How to Do Interviews for Your Freelance Writing Article
Now that you’ve got the job and have come to an agreement with the editor regarding your feature article’s angle (how the article is to be written), and the business side -– payment, etc., it’s now time to do the interviews which will provide the material for your feature article.
Basically, you will need the following equipment: pen and notebook, a cassette recorder, and cassette tapes of course (90-minute tapes are ideal and cheap), or a digital recorder if you have one (haven’t tried using one).
If the publication requested for photos, then bring a digital camera with you. If you don’t have a digital camera, your run-of-the-mill point-and-shoot film camera will do. (Of course, you will have to scan the photo prints afterwards).
The night or day before your interview, think of all the questions you can ask and list them down.
Check if you have all the necessary equipment with you. Make sure to bring spare batteries and tapes.
Make a list of all the persons you are going to interview. Again, this list is a guide. You will eventually be directed to other people to interview, as you begin interviewing people.
During the interview
Choose the most quiet location possible for your interview. This will make transcribing your interview later much more easy. If possible, make an appointment at the interviewee’s home or office. Or if you’re interviewing in a public place, say a restaurant, politely ask your interviewee that you move to the quietest nook.
During the interview itself, it is best to use your list of interview questions as a guide than to follow it strictly. In other words, let the interview flow. That is, engage in conversation, and listen to the interviewee. The questions will come naturally if you listen well. This is because your list will already have done its job, and your subconscious would have stored the necessary questions for you to ask. More likely than not, you will only use your questionnaire to check if you already covered everything.
Use your pen and notebook to note down important facts, such as the correct spelling of places and names, etc.
After or during the interview, don’t forget to take photos of the interviewee and other subjects related to your article.
Interviewing by phone
Sometimes, perhaps due to time and other logistical constraints, there’s no other choice but to interview your subject on the phone. And sometimes too, this is desirable since you get to save on travel and food expenses!
To interview by phone, all you need is a phone with a speaker. You will then record the conversation on your cassette or digital recorder. After you have contacted your subject, ask her if she wants to be interviewed by phone, and tell her that you will be recording it. If she agrees –- interviewees usually do because phone interviews save them also the trouble of setting an appointment -- just follow the guidelines outlined above, that is, listen well, etc.
Transcribing the interview
It is important to make a transcription of the interview, because it will save you time in looking for pertinent quotes or facts. It is relatively hard to rely on your memory alone, and you will also discover that the minutest of details, or pieces of conversation, will serve you well when you’re looking for a point of attack for your article or at times when you are stumped. Speaking of being stumped, the process of transcribing an interview also enables you to transition easily to the writing of the article itself. That is, the psychological reward is two-fold: first, you realize, subconsciously, that there’s enough material for you to write the article, and second, you find out during the act of transcription which material can possibly be included in the article.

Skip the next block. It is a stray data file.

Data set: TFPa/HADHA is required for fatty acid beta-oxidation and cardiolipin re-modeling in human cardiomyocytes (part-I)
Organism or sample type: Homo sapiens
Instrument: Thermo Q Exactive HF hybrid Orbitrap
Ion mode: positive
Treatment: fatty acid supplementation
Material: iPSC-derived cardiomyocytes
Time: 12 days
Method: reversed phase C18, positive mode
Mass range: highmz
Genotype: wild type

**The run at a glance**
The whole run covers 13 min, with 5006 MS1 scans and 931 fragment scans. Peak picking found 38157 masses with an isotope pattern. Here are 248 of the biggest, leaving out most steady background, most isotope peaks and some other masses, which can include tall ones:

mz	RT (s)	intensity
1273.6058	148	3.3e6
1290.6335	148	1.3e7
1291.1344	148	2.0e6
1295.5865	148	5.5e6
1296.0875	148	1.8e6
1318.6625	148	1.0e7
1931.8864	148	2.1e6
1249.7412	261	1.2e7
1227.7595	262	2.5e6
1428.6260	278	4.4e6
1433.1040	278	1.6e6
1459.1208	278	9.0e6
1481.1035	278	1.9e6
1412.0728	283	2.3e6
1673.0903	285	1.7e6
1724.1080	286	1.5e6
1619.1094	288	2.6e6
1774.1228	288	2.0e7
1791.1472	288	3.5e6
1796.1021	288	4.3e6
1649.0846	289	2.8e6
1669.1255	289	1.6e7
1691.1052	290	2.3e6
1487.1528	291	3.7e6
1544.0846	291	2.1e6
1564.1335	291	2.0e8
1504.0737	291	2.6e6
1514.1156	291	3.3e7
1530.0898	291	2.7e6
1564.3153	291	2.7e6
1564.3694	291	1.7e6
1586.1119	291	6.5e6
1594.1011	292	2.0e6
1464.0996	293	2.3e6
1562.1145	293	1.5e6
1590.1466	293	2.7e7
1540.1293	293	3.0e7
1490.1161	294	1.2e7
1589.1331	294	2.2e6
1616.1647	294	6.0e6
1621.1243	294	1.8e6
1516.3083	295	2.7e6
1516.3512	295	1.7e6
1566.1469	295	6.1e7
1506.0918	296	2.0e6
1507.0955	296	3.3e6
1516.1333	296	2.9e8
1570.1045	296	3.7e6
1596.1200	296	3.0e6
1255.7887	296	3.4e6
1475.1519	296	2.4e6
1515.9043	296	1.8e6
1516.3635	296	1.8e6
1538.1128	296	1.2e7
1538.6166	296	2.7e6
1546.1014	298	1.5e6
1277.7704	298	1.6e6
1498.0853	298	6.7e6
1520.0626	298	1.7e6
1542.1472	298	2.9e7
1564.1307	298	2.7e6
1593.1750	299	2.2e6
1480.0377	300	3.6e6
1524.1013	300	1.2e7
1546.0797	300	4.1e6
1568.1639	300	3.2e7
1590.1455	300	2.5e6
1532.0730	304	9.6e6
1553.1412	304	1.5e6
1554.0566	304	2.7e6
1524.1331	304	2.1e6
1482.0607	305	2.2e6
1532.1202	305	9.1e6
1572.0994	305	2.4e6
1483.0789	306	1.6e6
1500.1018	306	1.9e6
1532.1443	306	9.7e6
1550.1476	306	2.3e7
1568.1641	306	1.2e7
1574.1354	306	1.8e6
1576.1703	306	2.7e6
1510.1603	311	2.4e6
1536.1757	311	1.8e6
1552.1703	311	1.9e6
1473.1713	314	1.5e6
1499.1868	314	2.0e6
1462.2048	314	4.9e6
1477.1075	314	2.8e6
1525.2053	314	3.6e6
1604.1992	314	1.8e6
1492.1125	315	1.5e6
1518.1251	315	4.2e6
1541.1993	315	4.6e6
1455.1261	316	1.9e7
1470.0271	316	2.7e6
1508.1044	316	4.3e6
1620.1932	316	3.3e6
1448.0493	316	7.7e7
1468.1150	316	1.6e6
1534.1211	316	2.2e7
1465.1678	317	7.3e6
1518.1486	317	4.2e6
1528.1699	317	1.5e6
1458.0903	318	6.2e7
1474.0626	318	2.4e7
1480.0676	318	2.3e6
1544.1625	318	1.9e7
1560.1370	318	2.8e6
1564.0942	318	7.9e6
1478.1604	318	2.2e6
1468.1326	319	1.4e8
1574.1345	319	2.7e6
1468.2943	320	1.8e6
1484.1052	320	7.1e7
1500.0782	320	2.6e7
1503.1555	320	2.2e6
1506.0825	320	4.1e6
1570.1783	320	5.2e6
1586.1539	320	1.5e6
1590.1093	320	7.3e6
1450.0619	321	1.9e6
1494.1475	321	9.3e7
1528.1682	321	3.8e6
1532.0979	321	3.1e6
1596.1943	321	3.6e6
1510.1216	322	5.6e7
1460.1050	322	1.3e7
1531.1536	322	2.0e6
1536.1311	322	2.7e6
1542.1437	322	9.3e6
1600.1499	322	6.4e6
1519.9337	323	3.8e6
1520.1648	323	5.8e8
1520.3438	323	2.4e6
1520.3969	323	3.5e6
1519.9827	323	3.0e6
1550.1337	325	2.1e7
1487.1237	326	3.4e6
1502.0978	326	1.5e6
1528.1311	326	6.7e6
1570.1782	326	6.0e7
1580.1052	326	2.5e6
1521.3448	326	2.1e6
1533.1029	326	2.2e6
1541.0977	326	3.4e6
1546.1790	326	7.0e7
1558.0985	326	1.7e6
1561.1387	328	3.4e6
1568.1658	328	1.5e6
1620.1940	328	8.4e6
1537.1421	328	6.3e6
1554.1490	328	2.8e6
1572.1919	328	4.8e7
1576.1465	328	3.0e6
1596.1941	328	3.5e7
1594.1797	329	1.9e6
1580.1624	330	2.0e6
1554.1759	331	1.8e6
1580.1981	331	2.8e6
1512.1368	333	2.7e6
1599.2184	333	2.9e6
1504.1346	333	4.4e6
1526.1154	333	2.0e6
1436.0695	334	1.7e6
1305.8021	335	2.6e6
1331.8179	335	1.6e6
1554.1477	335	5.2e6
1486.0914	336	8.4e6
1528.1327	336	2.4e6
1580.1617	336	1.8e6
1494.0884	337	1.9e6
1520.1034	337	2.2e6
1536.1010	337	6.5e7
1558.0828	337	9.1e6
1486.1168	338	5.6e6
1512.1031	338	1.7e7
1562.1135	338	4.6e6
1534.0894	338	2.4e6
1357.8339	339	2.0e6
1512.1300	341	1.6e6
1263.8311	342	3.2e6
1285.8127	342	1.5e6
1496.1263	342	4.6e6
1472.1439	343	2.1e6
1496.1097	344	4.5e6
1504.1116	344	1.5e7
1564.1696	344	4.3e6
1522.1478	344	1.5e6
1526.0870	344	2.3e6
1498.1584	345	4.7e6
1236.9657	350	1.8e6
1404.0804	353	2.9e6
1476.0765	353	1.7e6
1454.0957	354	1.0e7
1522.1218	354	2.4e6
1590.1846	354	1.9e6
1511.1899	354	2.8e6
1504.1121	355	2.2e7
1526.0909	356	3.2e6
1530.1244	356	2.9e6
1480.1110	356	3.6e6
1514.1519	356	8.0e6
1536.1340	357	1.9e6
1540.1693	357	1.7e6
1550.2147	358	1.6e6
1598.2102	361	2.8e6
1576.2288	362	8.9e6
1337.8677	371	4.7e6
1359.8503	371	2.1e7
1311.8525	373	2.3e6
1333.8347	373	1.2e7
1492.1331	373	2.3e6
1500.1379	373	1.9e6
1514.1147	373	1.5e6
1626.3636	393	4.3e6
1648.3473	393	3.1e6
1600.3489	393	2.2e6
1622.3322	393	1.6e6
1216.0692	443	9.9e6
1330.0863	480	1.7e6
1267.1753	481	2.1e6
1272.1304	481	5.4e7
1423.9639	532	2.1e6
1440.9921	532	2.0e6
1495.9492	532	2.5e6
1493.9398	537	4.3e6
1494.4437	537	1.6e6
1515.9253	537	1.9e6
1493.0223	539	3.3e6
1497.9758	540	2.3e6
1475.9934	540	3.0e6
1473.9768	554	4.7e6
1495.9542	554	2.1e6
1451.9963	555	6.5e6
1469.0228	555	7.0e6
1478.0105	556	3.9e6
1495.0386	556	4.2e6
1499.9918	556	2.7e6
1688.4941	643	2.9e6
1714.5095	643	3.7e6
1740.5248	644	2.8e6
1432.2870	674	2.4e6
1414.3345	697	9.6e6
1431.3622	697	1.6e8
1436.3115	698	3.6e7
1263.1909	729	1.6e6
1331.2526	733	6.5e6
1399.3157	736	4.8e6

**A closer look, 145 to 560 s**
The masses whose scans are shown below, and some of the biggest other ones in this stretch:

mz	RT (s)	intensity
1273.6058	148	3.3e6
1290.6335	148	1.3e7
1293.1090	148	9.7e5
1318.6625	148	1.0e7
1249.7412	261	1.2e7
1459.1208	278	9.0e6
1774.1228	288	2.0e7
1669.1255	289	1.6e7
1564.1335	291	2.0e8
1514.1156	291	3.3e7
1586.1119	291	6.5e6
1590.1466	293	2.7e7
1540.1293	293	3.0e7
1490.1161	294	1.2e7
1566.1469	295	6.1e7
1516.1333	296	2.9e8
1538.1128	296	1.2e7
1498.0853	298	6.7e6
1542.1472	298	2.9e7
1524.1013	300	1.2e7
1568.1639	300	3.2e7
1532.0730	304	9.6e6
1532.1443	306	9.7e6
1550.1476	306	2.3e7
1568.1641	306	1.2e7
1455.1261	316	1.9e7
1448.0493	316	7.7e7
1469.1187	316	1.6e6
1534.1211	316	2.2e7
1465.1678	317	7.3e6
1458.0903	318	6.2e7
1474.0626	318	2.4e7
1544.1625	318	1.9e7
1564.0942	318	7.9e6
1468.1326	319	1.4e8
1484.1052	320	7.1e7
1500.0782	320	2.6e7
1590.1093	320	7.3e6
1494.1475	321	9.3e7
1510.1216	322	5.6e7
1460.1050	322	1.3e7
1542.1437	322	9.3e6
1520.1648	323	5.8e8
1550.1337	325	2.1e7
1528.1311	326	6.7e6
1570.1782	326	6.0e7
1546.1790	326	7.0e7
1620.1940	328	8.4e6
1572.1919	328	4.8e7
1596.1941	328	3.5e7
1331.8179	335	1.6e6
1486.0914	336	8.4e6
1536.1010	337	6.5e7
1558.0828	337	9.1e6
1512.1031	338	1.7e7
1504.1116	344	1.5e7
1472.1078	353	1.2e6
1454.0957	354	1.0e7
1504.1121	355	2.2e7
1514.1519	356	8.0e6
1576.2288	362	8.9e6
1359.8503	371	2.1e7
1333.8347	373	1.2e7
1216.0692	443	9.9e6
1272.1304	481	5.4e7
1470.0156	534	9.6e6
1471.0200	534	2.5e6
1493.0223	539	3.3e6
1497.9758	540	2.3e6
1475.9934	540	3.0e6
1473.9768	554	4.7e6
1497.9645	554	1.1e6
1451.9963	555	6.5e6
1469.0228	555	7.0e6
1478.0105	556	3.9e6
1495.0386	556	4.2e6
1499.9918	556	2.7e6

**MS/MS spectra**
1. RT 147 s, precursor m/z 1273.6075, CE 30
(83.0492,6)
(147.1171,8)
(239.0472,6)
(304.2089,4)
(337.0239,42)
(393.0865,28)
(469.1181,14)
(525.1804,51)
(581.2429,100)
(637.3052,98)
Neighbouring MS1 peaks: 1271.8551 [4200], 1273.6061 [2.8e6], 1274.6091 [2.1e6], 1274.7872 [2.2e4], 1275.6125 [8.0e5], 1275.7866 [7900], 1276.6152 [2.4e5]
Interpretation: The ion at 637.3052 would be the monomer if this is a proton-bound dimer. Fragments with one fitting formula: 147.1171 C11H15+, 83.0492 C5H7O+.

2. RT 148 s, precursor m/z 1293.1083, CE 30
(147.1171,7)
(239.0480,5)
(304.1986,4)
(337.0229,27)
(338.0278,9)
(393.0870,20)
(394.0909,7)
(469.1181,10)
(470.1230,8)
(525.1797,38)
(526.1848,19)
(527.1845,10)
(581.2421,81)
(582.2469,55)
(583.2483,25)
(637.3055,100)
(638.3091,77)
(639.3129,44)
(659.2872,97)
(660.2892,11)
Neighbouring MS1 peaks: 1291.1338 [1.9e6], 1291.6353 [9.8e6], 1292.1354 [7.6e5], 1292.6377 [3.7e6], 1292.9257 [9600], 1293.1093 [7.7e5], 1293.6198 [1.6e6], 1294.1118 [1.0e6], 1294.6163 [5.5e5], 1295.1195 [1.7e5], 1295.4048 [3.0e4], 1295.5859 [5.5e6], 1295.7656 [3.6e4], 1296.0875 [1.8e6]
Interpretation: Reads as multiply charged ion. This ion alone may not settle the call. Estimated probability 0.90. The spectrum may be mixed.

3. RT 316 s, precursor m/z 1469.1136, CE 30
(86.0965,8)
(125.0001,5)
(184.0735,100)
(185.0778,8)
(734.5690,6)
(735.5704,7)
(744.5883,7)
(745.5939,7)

When transcribing on your computer (that is, if you don’t know shorthand –- I don’t), it is preferable to use a headset or earphones since it will be easier to make out the words. To save time, it is not necessary to write down the interview word for word. Rather, try to type as fast as you can, encoding the keywords of each sentence. This first transcription draft will then serve as your outline as you begin to write your article. That is, the initial transcription will guide you as to which part of the interview to go back to and you need to transcribe in full.
Tying loose ends
If after writing the first draft of your article, you see that you need to clarify things or realize that you failed to ask some important questions, then don’t hesitate to contact your interviewee –- by phone or text message perhaps, and clarify things. By and large, interviewees would rather that you disturb them than get the facts about them wrong.
Interviewing is one of the most fun aspects of freelance writing, because you get to meet new and interesting personalities, go to places and events, and learn a lot of new things in the process. You will find out that as you interview more and more people, the better you will get in this aspect of the job.
Dino Manrique is the owner/publisher of FilipinoWriter.com. You may reach him at filipinowriter (at) gmail (dot) com.